Sunday, 24 April 2011

Conservation Grazing Lambs

Our new generation of conservation grazing lambs are now all born and running around the field enjoying the sunshine. It has been an exhausting but wonderful experience. We were advised not to give the lambs names but because some stick out in my mind, I have been unable to resist naming them. Here are a few of those lambs:

Jelly Bean

Little Jelly Bean got a bit stuck whilst being born, with his head out but his legs back. This requires urgent intervention as the lambs head can swell rapidly. Luckily the Grazing Officer was on hand to push him back into the ewe, re-arrange his legs and pull him back out. It saved his life but left him so wobbly he couldn't stand up for a couple of days and couldn't suckle. When I arrived in the morning I was shown how to milk the ewe and then tube feed Jelly Bean. We tried very hard to get him to suckle but he just couldn't manage it so I repeated what I had been shown earlier on and thankfully got the tube down the right passage to his stomach (and not into his lungs!) and the feed went well..Phew..I was sooo relieved. Over the next few days he gradually gained strength and as the second picture shows he is now feeding and growing well:))


This little guy just loved standing on his mother's back sucking her ear. The mum was very tolerant but every now and again she would stand up and send him flying.


This chap started life well and was soon out in the field with his sister. Unfortunately they then became rather too adventurous and managed to get under the sheep netting into a field of horses where he got kicked and knocked out (hence K.O.). He was totally unconscious for quite a long time and we were all amazed he survived with only a slightly miss-shaped jaw.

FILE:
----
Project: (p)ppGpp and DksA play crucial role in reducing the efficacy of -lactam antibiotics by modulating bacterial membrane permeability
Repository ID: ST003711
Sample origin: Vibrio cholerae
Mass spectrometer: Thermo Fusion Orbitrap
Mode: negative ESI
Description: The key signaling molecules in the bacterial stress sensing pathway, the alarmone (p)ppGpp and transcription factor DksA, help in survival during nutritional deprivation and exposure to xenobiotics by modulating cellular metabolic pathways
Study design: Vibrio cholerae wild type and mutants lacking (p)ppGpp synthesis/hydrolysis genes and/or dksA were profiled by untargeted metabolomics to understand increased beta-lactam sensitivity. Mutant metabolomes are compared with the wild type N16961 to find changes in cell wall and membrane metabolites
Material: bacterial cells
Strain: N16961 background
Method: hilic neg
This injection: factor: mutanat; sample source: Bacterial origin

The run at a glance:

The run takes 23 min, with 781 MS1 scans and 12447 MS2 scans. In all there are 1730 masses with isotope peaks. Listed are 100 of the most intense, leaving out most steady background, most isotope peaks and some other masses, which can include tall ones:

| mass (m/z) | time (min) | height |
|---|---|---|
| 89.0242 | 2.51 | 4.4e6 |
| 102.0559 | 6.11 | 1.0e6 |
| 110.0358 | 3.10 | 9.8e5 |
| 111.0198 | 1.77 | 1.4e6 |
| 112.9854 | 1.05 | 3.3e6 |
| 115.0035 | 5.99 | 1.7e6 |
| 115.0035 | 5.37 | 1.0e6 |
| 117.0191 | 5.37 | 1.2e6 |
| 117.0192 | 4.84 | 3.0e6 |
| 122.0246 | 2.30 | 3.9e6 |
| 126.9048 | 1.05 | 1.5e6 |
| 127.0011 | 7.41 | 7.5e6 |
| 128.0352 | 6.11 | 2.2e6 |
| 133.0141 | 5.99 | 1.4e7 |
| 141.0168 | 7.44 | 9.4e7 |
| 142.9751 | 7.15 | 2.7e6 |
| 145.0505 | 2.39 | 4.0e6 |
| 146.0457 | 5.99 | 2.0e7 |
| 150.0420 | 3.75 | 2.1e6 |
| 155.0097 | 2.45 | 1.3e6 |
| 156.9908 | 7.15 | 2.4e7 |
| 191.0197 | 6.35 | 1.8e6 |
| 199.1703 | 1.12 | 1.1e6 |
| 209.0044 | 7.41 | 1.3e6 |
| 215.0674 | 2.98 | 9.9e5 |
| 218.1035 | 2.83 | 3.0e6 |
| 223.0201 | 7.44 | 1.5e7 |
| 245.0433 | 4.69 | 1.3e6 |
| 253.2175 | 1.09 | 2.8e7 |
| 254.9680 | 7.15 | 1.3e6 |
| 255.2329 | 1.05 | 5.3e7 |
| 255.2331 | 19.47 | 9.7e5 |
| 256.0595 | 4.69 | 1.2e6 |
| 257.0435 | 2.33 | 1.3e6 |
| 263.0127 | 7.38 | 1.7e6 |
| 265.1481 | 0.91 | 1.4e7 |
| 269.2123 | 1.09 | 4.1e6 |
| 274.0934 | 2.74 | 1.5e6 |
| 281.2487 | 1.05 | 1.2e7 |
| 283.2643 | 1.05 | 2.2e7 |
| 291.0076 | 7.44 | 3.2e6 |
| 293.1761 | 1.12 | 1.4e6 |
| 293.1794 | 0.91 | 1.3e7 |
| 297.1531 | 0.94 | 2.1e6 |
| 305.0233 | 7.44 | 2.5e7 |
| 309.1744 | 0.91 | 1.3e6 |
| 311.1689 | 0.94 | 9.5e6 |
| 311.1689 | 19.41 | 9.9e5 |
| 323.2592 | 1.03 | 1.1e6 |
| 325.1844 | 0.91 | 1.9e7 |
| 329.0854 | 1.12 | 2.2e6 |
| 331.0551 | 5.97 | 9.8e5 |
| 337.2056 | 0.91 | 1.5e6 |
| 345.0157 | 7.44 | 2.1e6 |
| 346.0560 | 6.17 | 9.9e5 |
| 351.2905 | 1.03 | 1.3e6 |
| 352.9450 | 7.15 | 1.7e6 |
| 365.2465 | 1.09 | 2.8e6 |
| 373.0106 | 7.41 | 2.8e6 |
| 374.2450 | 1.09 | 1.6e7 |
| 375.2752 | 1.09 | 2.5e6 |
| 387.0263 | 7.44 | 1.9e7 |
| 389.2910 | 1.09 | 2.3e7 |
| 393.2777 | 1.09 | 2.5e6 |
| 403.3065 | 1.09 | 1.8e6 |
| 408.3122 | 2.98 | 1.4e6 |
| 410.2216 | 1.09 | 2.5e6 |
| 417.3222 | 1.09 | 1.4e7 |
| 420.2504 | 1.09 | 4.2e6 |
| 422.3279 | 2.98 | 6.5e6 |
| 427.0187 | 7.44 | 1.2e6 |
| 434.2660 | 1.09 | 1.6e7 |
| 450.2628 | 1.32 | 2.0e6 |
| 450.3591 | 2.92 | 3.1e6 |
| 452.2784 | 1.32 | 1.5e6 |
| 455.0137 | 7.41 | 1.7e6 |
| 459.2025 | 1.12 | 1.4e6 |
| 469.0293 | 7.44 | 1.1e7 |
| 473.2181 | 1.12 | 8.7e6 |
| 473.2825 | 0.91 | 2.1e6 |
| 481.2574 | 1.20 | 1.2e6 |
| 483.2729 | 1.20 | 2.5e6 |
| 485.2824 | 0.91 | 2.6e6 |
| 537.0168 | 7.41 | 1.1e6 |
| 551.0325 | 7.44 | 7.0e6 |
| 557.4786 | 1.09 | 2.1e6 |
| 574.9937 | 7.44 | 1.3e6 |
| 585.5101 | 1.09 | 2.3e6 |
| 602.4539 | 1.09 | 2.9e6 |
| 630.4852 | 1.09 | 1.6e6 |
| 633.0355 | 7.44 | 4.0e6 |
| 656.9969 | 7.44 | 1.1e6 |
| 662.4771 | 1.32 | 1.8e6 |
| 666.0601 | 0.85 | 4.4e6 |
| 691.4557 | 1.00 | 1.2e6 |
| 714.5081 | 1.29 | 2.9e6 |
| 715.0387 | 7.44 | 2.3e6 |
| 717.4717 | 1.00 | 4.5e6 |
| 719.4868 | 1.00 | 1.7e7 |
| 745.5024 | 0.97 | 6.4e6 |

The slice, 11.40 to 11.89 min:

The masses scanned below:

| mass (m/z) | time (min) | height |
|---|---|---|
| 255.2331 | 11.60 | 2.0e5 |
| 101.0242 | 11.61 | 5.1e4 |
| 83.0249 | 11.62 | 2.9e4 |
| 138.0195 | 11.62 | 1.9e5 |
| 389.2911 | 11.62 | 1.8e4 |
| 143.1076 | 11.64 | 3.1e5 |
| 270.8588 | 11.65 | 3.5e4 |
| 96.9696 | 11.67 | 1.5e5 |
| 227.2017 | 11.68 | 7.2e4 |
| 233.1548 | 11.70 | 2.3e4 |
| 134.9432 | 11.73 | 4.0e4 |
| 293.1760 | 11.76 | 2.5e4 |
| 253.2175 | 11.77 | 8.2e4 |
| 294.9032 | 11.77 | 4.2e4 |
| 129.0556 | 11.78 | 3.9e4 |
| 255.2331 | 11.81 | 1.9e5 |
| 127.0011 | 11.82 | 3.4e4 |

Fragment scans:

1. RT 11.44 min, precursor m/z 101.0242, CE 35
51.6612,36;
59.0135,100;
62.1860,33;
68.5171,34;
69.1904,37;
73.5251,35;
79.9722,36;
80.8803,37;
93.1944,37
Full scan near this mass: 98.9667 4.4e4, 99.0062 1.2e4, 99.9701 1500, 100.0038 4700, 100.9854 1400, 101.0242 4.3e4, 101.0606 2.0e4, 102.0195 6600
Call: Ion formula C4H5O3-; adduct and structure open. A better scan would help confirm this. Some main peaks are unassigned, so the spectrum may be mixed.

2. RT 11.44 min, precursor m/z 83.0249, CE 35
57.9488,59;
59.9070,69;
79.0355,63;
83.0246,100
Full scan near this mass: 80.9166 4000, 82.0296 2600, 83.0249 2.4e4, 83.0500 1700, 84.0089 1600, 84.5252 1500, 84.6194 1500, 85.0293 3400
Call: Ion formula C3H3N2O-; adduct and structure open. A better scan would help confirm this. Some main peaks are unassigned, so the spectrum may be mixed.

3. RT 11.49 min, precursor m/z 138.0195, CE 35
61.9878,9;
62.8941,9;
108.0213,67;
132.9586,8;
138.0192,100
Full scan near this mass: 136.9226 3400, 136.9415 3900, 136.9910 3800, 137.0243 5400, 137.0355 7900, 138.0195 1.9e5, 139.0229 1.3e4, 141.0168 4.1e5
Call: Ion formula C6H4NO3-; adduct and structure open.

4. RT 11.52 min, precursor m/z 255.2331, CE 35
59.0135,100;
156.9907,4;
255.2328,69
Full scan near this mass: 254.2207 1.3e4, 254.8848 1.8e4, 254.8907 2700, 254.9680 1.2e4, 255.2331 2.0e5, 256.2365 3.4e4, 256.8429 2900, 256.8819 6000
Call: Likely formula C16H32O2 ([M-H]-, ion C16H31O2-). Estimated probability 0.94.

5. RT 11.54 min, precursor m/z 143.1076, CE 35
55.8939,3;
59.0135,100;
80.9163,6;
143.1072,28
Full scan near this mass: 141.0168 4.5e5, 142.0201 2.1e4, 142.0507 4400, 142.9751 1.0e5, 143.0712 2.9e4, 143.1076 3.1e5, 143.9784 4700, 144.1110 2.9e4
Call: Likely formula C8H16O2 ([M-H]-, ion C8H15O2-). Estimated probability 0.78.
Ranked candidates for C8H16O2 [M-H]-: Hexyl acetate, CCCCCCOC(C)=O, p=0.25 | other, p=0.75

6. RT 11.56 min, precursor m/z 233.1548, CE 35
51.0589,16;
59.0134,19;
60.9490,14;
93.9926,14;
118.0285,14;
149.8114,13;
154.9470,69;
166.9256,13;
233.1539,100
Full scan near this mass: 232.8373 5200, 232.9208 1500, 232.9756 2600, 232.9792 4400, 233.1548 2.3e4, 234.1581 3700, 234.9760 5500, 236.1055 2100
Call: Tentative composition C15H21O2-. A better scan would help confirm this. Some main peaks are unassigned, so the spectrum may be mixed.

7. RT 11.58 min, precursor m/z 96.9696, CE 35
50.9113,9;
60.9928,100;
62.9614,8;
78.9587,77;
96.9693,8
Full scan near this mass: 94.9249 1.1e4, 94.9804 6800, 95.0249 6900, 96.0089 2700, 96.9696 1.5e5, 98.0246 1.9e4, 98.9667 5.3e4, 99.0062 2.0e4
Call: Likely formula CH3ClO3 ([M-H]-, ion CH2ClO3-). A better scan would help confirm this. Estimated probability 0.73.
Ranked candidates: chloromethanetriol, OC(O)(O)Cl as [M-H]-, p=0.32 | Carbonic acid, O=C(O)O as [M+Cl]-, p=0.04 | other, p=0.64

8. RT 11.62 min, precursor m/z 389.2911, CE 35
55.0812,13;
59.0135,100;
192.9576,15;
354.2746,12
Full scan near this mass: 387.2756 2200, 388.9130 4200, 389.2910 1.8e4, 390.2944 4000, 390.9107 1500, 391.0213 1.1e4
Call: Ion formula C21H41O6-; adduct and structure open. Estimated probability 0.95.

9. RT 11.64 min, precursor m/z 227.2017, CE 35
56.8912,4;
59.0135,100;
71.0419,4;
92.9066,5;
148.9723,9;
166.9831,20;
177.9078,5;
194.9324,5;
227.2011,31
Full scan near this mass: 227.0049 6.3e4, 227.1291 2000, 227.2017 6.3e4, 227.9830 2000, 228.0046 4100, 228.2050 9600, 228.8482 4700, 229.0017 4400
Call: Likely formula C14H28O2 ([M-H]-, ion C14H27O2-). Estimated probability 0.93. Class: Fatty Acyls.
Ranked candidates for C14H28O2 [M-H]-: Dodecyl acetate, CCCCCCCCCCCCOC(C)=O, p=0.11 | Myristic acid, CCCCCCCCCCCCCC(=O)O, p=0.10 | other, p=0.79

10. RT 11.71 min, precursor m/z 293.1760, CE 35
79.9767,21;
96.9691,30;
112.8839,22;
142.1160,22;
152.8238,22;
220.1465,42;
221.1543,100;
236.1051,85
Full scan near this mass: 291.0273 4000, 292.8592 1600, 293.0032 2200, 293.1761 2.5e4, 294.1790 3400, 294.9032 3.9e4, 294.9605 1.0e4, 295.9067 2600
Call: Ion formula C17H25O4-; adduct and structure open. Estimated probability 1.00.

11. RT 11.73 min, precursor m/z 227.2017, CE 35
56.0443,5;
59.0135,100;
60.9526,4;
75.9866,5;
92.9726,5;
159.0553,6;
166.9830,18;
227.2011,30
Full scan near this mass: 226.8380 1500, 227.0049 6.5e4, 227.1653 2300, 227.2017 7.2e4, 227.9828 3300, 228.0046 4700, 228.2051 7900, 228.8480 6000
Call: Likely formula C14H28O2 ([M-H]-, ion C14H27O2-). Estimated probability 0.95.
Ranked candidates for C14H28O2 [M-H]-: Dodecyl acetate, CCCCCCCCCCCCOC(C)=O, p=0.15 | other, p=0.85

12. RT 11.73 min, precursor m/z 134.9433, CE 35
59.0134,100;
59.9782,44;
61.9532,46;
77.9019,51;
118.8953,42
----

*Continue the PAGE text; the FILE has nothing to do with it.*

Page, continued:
Baldy Bot

We are not quite certain what happened to this little one. One morning he was found with a bald bottom. The vet thought it was probably a crow stealing lambs wool for its nest. Luckily the fleece soon grew again so it is not suffering with sunburn in this lovely weather.


Corky was so called because she didn't have her lambs until 2 weeks after all the others had lambed. Day after day she sat in her favourite shady spot under the Hawthorn tree and day after day the lambing team took turns to watch her for signs of lambing. When she did eventually give birth to her twins it was conveniently on a busy day on the farm when the whole lambing team were there taking part in a volunteering activity.

We had just put her and her newborn lambs into a mothering up pen when the manager of the project arrived with a representative form Surrey County Council who was doing a Public Value Review. We all felt very proud as we showed off the new arrivals and hopefully it will help her realise how important the farm is for the Old Surrey Downs Grazing Project.